Argentine central bank intervenes heavily ahead of election; peso drops anyway

BUENOS AIRES (Reuters) - Argentina’s battered peso weakened another 1.34% on Thursday, even after the central bank sold $346 million in reserves to ease its fall three days ahead of a presidential election that has increased uncertainty over the inflation-racked economy.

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The peso slid to end the day at 59.80 per dollar. It has shed 84% of its value since the inauguration in late 2015 of President Mauricio Macri, an advocate of open markets who has failed to solve Argentina’s long-standing economic problems.

Macri is expected to lose Sunday’s vote to populist-leaning Peronist Alberto Fernandez. Polls show Fernandez could win outright, avoiding a November second-round vote

“The central bank is intervening, basically trying to get to the election with a mixture of not losing too much in reserves while maintaining a foreign exchange rate that is not too restless,” said economist Martin Kalos with consultancy Elypsis.

Business leaders and investors welcomed Macri’s election four years ago, but his orthodox policies have not healed Latin America’s No. 3 economy. Economic activity shrank 3.8% in August from a year earlier, government data showed on Thursday. Inflation is at 53.5%.

The presidential front-runner’s running mate is Cristina Fernandez de Kirchner, a populist icon who implemented heavy trade and currency controls during her two terms ending in 2015.

Alberto Fernandez says he would be firmly in charge if elected, although some investors and average Argentines say they suspect the former president would play an outsized role.

“There is a lack of confidence in Alberto Fernandez’s promises. And I believe it would take him a long time to gain it,” said Gabriel Zelpo, director of economic consultancy Seido.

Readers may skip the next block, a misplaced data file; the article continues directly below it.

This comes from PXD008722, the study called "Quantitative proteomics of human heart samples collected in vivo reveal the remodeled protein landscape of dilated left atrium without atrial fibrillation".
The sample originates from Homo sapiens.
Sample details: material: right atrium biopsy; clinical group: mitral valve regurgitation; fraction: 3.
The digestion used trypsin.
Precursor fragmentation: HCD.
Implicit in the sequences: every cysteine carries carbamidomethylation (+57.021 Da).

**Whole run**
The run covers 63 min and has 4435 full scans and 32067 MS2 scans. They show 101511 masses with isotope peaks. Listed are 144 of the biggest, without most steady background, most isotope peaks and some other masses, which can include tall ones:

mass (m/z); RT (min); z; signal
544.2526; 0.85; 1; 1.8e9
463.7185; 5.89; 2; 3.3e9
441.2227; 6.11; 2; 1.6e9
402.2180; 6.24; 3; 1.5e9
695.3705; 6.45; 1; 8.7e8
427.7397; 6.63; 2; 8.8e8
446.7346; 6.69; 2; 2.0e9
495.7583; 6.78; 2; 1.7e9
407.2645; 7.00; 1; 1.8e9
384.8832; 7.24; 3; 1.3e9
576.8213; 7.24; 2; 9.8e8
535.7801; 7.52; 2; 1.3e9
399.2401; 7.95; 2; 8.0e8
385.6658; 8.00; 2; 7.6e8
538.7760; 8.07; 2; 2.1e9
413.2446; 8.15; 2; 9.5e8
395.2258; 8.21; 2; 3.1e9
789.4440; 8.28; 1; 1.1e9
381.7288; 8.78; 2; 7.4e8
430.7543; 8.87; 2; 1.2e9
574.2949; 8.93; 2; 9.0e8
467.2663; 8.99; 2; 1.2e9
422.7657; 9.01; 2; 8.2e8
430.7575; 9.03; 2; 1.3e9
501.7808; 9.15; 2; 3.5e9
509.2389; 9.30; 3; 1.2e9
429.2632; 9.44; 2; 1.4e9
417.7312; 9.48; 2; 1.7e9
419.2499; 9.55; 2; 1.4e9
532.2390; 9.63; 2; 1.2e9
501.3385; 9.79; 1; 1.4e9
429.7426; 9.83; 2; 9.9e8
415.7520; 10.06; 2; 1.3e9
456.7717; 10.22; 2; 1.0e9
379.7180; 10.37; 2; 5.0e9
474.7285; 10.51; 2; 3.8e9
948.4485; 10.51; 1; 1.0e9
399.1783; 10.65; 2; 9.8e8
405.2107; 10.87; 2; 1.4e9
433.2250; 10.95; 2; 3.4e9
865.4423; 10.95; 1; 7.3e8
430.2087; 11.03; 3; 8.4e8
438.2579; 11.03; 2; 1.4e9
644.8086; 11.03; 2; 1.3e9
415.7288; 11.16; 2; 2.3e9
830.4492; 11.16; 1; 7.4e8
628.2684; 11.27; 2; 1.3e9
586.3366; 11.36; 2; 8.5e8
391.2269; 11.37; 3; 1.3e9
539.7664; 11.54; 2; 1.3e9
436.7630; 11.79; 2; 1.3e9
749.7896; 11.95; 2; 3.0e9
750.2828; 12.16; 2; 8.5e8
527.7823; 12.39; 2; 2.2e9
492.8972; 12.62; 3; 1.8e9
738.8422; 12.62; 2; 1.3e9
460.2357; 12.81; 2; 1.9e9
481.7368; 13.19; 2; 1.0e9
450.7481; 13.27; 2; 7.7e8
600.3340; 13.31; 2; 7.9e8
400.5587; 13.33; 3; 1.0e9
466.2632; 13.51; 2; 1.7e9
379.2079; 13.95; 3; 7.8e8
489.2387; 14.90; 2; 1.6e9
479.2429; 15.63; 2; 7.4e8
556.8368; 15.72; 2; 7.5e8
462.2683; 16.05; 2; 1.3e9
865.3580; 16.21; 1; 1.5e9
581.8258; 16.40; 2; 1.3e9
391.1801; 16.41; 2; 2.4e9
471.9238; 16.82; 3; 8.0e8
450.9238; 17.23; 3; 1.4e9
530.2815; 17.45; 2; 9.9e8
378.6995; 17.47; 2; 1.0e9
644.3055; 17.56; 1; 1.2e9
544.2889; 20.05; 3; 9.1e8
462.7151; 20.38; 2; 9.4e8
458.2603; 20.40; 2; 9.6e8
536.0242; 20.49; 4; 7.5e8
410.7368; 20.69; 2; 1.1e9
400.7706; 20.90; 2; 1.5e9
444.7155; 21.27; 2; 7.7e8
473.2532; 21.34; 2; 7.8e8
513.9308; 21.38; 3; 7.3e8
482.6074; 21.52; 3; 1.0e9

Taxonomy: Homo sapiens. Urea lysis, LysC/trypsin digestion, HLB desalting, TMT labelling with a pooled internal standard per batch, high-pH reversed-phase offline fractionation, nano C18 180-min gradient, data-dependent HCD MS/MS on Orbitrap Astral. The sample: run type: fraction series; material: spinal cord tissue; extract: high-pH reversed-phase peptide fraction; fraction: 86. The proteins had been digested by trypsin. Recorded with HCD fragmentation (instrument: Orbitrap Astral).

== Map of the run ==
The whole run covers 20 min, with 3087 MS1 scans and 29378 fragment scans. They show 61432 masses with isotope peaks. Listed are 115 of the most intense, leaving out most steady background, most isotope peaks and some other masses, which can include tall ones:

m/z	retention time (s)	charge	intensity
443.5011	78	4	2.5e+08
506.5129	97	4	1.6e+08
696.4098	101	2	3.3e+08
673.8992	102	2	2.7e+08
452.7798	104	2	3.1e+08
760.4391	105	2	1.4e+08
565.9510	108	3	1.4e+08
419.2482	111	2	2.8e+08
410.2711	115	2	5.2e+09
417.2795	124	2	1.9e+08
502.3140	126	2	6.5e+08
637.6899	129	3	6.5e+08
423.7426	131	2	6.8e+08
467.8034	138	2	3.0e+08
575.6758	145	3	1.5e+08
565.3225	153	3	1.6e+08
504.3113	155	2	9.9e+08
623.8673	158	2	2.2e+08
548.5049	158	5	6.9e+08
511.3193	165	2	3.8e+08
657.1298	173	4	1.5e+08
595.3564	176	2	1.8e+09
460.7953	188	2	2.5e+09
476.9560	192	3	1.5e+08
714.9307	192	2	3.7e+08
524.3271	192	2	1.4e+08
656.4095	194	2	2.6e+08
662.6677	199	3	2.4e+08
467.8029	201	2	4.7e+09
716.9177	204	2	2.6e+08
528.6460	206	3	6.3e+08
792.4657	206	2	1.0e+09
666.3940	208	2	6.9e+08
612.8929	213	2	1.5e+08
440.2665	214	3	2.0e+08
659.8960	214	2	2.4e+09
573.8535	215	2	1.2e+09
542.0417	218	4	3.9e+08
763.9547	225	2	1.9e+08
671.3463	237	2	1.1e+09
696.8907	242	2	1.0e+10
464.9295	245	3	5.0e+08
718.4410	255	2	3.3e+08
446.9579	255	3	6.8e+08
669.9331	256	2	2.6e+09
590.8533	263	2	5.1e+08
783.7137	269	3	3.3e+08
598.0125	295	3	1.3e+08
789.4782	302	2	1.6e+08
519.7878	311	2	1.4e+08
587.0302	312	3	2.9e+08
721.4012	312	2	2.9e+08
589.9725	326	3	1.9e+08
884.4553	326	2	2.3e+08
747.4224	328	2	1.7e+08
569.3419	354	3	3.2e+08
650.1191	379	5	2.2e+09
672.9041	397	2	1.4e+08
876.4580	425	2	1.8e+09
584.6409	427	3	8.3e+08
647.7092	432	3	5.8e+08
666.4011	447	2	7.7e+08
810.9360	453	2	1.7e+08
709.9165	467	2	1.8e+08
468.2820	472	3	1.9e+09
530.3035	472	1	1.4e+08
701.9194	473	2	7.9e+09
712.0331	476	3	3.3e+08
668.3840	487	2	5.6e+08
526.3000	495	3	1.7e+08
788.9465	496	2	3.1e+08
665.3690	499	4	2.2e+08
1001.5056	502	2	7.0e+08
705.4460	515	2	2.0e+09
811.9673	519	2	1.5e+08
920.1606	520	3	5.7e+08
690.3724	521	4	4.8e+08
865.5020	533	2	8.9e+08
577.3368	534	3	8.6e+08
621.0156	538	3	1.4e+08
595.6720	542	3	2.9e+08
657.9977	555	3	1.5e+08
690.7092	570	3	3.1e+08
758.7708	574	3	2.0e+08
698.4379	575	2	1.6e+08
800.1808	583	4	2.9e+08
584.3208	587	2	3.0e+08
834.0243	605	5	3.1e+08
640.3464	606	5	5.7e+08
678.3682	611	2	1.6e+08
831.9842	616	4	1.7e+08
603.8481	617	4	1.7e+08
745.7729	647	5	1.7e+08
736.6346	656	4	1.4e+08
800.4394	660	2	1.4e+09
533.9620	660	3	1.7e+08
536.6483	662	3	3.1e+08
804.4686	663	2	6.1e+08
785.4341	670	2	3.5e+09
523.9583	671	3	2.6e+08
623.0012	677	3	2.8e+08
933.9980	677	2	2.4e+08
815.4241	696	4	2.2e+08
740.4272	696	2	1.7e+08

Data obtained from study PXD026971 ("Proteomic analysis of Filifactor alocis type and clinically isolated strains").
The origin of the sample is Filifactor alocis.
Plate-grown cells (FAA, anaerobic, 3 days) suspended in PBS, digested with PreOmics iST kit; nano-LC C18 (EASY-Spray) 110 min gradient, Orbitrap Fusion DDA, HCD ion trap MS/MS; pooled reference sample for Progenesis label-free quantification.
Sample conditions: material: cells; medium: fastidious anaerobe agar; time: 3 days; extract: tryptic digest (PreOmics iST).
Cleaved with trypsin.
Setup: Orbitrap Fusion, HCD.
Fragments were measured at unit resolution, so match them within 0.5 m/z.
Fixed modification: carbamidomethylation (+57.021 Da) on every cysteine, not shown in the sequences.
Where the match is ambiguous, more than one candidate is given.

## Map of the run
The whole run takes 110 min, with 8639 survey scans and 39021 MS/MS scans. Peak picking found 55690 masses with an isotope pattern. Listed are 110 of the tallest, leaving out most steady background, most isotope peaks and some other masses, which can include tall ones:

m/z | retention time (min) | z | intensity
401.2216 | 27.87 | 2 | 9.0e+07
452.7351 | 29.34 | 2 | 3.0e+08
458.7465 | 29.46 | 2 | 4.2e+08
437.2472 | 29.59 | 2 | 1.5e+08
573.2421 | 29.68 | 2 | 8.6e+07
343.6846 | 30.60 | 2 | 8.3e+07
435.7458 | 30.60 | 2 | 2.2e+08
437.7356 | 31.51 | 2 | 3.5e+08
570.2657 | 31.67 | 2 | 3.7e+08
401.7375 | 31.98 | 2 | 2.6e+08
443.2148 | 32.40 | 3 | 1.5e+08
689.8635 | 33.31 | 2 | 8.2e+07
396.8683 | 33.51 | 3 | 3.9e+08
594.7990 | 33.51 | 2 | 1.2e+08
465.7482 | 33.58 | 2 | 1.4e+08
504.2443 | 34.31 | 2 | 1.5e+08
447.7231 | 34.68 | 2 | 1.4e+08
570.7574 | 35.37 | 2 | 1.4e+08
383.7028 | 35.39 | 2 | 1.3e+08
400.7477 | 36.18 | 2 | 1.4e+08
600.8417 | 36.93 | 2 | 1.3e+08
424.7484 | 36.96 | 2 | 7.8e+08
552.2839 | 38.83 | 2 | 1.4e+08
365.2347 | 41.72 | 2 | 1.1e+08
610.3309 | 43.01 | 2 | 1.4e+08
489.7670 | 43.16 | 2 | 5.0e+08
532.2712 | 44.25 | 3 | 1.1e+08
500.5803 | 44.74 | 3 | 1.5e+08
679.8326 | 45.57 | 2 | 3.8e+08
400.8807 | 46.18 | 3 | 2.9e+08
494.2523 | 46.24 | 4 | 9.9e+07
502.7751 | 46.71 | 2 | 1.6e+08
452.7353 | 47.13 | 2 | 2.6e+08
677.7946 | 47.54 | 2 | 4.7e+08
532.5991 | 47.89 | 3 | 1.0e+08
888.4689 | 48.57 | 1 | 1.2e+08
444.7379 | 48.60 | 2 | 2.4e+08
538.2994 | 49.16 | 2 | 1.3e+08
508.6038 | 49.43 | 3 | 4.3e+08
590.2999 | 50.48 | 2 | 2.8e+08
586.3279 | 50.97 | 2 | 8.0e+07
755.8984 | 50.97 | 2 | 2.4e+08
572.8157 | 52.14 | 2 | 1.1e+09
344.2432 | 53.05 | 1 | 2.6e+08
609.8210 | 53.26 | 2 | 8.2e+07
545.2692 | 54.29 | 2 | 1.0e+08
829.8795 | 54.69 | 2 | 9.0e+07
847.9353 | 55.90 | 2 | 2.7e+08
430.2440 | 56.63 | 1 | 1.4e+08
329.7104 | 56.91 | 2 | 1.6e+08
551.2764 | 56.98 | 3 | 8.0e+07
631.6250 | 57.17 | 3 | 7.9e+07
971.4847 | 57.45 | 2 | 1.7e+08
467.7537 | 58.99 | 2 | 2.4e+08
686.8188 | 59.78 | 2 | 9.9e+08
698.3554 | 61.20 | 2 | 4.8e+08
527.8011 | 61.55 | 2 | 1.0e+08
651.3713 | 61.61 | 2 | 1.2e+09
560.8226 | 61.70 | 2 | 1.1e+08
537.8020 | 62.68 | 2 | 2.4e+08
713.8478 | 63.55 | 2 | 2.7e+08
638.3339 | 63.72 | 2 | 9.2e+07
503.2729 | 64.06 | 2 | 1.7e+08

Macri was elected on promises of “normalizing” an economy distorted by Fernandez de Kirchner’s market interventions. But he overestimated his ability to attract investment and underestimated the inflationary impact of his fiscal policies.

These included cuts in public utility subsidies that boosted electricity and heating bills for businesses, which in turn hiked prices for the goods and services they sold. Inflation took off and has yet to moderate. Consumer prices rose 5.9% in September alone.

Widely expected to be sworn in as Argentina’s leader in December, Fernandez this week appealed to Macri to take measures to keep the currency stable during the likely upcoming transition of government. The peso tumbled after Fernandez thumped Macri in the Aug. 11 primary election, Argentina’s dress rehearsal for the general election.

Since then, the central bank has spent more than $4.5 billion in reserves to prop up the peso, which has nonetheless lost 23.6% against the greenback during the same period.

Reporting by Hugh Bronstein and Jorge Otaola; Additional reporting by Walter Bianchi, Gabriel Burin, Hernan Nessi, and Eliana Raszewski; Writing by Hugh Bronstein; Editing by Lisa Shumaker and David Gregorio